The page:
As widely anticipated the RBA met today and kept interest rates on hold for another month.
Comment from Martin Lakos – Division Director, Macquarie Private Wealth:
This decision comes as no surprise as economic data released last month continues to help paint a picture of relative stability for the Australian economy.
- Stable economic conditions
Economic growth as measured by GDP was 3%, driven by improving service sectors which are benefitting from the past years depreciation of the Australian dollar. Unemployment dropped back to 5.8% and the various consumer and business confidence surveys were virtually unchanged.
- US central bank cautious
The US central bank has become more cautious on global growth and has adjusted the likelihood of just two rate rises this year instead of four. This is significant and Macquarie believes it may impact the RBA’s thinking going forward.
- Strong Australian dollar
The likelihood of fewer rate rises in the US implies that the US dollar will weaken and the Australian dollar will continue to strengthen. In fact our currency has rallied over 9% from a recent low of around $US0.69 in January to well above $US0.76.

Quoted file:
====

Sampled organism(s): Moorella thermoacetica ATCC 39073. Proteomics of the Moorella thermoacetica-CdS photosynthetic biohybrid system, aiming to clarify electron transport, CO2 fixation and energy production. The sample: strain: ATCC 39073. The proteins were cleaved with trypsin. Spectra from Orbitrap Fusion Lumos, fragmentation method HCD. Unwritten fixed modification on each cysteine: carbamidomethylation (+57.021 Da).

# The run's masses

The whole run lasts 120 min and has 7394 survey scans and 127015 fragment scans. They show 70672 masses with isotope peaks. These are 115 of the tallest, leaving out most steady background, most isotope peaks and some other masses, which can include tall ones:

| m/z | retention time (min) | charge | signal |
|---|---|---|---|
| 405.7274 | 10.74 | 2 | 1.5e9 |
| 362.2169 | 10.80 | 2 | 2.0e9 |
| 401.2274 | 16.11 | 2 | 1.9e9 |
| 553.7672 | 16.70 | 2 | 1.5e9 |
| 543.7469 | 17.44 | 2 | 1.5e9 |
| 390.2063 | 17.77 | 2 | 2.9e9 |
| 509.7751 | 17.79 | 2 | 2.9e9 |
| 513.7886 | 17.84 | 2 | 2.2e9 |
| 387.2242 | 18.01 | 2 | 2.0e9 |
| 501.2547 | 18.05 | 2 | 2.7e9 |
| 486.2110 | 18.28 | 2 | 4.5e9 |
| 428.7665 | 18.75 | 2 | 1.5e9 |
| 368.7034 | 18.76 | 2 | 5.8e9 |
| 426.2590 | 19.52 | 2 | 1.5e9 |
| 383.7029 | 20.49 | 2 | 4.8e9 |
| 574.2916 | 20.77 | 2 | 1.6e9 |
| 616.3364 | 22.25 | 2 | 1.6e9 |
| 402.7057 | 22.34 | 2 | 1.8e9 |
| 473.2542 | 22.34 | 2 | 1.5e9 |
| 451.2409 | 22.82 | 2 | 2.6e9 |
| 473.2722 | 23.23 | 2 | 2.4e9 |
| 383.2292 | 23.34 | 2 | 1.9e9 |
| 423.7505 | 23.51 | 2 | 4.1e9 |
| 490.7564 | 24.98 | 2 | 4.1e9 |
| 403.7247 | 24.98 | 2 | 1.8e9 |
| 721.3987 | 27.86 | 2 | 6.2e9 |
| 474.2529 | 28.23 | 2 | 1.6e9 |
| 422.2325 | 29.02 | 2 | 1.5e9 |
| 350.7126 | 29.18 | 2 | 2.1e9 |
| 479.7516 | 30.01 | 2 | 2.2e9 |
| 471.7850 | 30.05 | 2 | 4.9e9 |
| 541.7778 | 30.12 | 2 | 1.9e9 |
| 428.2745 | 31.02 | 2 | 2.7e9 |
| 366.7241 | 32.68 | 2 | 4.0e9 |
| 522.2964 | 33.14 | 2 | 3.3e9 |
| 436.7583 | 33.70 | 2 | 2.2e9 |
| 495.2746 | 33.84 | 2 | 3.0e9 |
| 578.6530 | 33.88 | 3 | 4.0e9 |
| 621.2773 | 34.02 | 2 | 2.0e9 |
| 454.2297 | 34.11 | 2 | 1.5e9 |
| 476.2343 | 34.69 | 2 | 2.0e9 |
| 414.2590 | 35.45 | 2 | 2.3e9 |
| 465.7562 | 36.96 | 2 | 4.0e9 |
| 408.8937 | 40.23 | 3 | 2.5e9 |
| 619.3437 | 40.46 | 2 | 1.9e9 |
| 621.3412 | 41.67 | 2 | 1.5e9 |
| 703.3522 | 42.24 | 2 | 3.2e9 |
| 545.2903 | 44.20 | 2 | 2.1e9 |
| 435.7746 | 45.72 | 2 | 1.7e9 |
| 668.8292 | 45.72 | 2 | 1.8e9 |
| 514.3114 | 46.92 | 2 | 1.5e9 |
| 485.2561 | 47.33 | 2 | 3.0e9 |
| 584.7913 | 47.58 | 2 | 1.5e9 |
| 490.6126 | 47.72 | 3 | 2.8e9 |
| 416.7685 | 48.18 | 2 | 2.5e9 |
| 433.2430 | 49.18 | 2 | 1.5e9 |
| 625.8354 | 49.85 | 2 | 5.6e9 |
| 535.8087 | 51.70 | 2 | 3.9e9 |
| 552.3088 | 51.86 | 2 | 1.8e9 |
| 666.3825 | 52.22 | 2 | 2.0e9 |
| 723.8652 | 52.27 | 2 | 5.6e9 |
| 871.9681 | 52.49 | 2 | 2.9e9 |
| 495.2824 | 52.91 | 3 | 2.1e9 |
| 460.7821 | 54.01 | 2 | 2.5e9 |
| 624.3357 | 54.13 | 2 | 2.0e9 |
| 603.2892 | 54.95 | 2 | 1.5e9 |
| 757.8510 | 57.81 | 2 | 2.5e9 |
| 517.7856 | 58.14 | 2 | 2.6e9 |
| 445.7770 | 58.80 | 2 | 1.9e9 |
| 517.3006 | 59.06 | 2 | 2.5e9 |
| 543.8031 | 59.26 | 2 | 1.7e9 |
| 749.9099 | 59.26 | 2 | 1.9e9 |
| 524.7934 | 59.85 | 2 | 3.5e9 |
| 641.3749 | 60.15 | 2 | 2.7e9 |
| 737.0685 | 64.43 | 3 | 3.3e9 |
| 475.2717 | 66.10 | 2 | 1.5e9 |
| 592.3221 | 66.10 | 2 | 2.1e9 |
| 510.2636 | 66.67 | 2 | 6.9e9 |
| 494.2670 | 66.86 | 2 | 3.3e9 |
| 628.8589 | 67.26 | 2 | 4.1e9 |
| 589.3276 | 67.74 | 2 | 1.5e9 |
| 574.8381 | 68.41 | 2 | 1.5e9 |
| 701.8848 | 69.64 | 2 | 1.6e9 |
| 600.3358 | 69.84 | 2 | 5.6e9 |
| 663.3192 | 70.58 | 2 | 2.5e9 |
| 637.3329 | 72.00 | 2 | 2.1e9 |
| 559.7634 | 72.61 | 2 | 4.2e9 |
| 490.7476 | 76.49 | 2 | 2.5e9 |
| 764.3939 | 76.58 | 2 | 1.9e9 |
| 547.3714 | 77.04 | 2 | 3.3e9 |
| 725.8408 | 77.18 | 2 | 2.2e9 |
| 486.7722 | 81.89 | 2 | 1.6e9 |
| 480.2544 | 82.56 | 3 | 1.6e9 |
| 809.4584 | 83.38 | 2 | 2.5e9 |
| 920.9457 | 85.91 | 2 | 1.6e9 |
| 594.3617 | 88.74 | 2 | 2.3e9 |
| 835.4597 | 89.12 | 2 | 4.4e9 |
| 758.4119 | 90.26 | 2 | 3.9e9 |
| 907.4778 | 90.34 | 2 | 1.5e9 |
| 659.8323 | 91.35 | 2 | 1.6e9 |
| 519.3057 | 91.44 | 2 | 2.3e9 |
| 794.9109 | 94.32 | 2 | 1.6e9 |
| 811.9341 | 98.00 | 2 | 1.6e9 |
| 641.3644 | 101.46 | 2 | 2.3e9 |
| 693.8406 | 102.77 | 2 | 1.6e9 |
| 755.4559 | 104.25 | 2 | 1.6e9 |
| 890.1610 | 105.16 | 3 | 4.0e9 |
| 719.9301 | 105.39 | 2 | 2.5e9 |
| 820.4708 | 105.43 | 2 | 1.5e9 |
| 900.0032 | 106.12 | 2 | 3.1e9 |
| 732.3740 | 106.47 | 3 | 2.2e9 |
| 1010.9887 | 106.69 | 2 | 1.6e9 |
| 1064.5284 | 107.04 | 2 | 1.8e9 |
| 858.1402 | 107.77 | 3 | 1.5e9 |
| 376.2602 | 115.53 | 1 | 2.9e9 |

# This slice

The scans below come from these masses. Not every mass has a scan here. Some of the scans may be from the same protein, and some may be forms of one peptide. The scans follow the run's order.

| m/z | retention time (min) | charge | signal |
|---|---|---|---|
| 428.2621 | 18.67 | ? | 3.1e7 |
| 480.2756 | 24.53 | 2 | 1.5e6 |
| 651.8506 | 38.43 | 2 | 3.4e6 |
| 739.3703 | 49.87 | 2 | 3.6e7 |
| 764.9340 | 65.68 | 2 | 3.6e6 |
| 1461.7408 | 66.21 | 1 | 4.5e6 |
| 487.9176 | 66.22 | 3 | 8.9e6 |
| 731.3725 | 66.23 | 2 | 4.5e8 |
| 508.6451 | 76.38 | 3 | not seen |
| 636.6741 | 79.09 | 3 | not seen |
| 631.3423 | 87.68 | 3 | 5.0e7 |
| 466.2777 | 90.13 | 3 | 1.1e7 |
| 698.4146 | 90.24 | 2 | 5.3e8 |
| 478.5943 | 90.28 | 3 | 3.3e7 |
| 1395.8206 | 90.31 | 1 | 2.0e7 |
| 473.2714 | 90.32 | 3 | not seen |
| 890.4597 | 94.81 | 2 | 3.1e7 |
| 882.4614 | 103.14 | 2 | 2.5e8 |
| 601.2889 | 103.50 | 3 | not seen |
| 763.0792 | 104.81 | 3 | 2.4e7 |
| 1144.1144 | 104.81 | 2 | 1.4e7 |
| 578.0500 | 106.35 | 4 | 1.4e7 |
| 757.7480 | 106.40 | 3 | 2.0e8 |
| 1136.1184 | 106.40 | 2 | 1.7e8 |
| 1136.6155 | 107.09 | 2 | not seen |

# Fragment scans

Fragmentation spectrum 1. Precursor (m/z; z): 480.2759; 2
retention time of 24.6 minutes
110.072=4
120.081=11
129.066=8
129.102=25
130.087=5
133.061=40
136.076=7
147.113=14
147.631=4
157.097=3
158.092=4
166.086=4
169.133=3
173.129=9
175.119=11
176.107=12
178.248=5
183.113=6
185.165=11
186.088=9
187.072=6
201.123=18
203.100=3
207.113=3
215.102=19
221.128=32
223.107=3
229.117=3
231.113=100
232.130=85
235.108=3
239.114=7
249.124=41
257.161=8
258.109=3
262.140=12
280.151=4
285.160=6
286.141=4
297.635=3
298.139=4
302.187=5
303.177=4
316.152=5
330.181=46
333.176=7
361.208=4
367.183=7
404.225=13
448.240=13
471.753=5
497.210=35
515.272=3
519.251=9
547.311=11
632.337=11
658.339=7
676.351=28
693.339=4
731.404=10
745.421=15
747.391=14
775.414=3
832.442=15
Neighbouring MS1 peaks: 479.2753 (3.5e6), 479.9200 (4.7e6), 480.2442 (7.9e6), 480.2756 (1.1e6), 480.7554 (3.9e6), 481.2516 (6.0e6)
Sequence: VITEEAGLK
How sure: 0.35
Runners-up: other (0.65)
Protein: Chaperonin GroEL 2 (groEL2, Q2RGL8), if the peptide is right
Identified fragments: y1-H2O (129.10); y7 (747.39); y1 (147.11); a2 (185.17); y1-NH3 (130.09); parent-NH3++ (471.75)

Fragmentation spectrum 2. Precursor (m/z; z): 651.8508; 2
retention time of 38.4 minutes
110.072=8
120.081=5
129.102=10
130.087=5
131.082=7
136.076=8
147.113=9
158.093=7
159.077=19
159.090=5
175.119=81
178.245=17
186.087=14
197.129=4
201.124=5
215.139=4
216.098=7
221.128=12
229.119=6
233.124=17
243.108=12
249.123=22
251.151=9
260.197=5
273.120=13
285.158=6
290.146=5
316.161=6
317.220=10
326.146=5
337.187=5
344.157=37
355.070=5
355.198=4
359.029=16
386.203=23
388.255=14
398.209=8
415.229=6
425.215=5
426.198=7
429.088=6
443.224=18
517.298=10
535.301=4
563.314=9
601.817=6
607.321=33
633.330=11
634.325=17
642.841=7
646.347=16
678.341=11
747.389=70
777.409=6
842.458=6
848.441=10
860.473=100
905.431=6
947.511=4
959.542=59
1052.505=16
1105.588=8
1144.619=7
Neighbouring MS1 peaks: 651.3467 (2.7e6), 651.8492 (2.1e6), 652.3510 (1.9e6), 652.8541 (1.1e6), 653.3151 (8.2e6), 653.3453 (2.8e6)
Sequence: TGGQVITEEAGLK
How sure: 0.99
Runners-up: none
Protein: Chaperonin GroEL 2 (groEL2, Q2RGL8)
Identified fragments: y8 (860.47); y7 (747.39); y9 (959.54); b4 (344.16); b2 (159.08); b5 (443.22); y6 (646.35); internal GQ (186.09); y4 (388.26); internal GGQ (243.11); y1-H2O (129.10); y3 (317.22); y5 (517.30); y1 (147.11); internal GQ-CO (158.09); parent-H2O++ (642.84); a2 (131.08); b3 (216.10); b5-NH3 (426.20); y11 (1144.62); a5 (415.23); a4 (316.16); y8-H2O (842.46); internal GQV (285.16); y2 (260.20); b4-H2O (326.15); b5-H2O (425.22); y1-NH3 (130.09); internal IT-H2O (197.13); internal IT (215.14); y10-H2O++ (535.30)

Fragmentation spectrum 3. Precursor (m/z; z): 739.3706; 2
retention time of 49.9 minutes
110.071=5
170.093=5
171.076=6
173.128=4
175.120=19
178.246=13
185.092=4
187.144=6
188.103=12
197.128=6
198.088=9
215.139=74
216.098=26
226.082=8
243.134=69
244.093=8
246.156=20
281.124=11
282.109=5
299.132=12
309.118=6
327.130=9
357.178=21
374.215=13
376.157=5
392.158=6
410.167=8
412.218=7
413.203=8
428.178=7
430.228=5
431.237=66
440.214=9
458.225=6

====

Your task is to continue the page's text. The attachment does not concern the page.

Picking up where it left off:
Should the Australian dollar remain elevated for the next few months and subject to employment and inflation data released later in April, the RBA may well be considering cutting the official cash rate in May by 0.25% and again in August to assist a lower currency and realign Australia’s competitiveness.
Comment from Tim Lawless – Research director of Corelogic:
With annual growth in Australia’s capital city dwelling values falling to the slowest pace in 31 months by the end of March 2016, the RBA is likely to be focussing on other aspects of the economic landscape in their interest rate deliberations.
The higher Australian dollar, commodity prices, low inflation and global uncertainty were likely the primary discussion points during the Reserve Bank’s meeting today.
With some of the heat coming out of the housing market and inflation remaining low, the Reserve Bank has room to cut the cash rate later this year if they see a requirement to do so.
If we do see a lower cash rate later this year, chances are we won’t see the full rate cut passed on to mortgage rates due to the higher funding costs facing Australian lenders.
Arguably, a cash rate cut wouldn’t have the same stimulatory effect on the housing market as what we saw from previous rate cuts in February and May last year.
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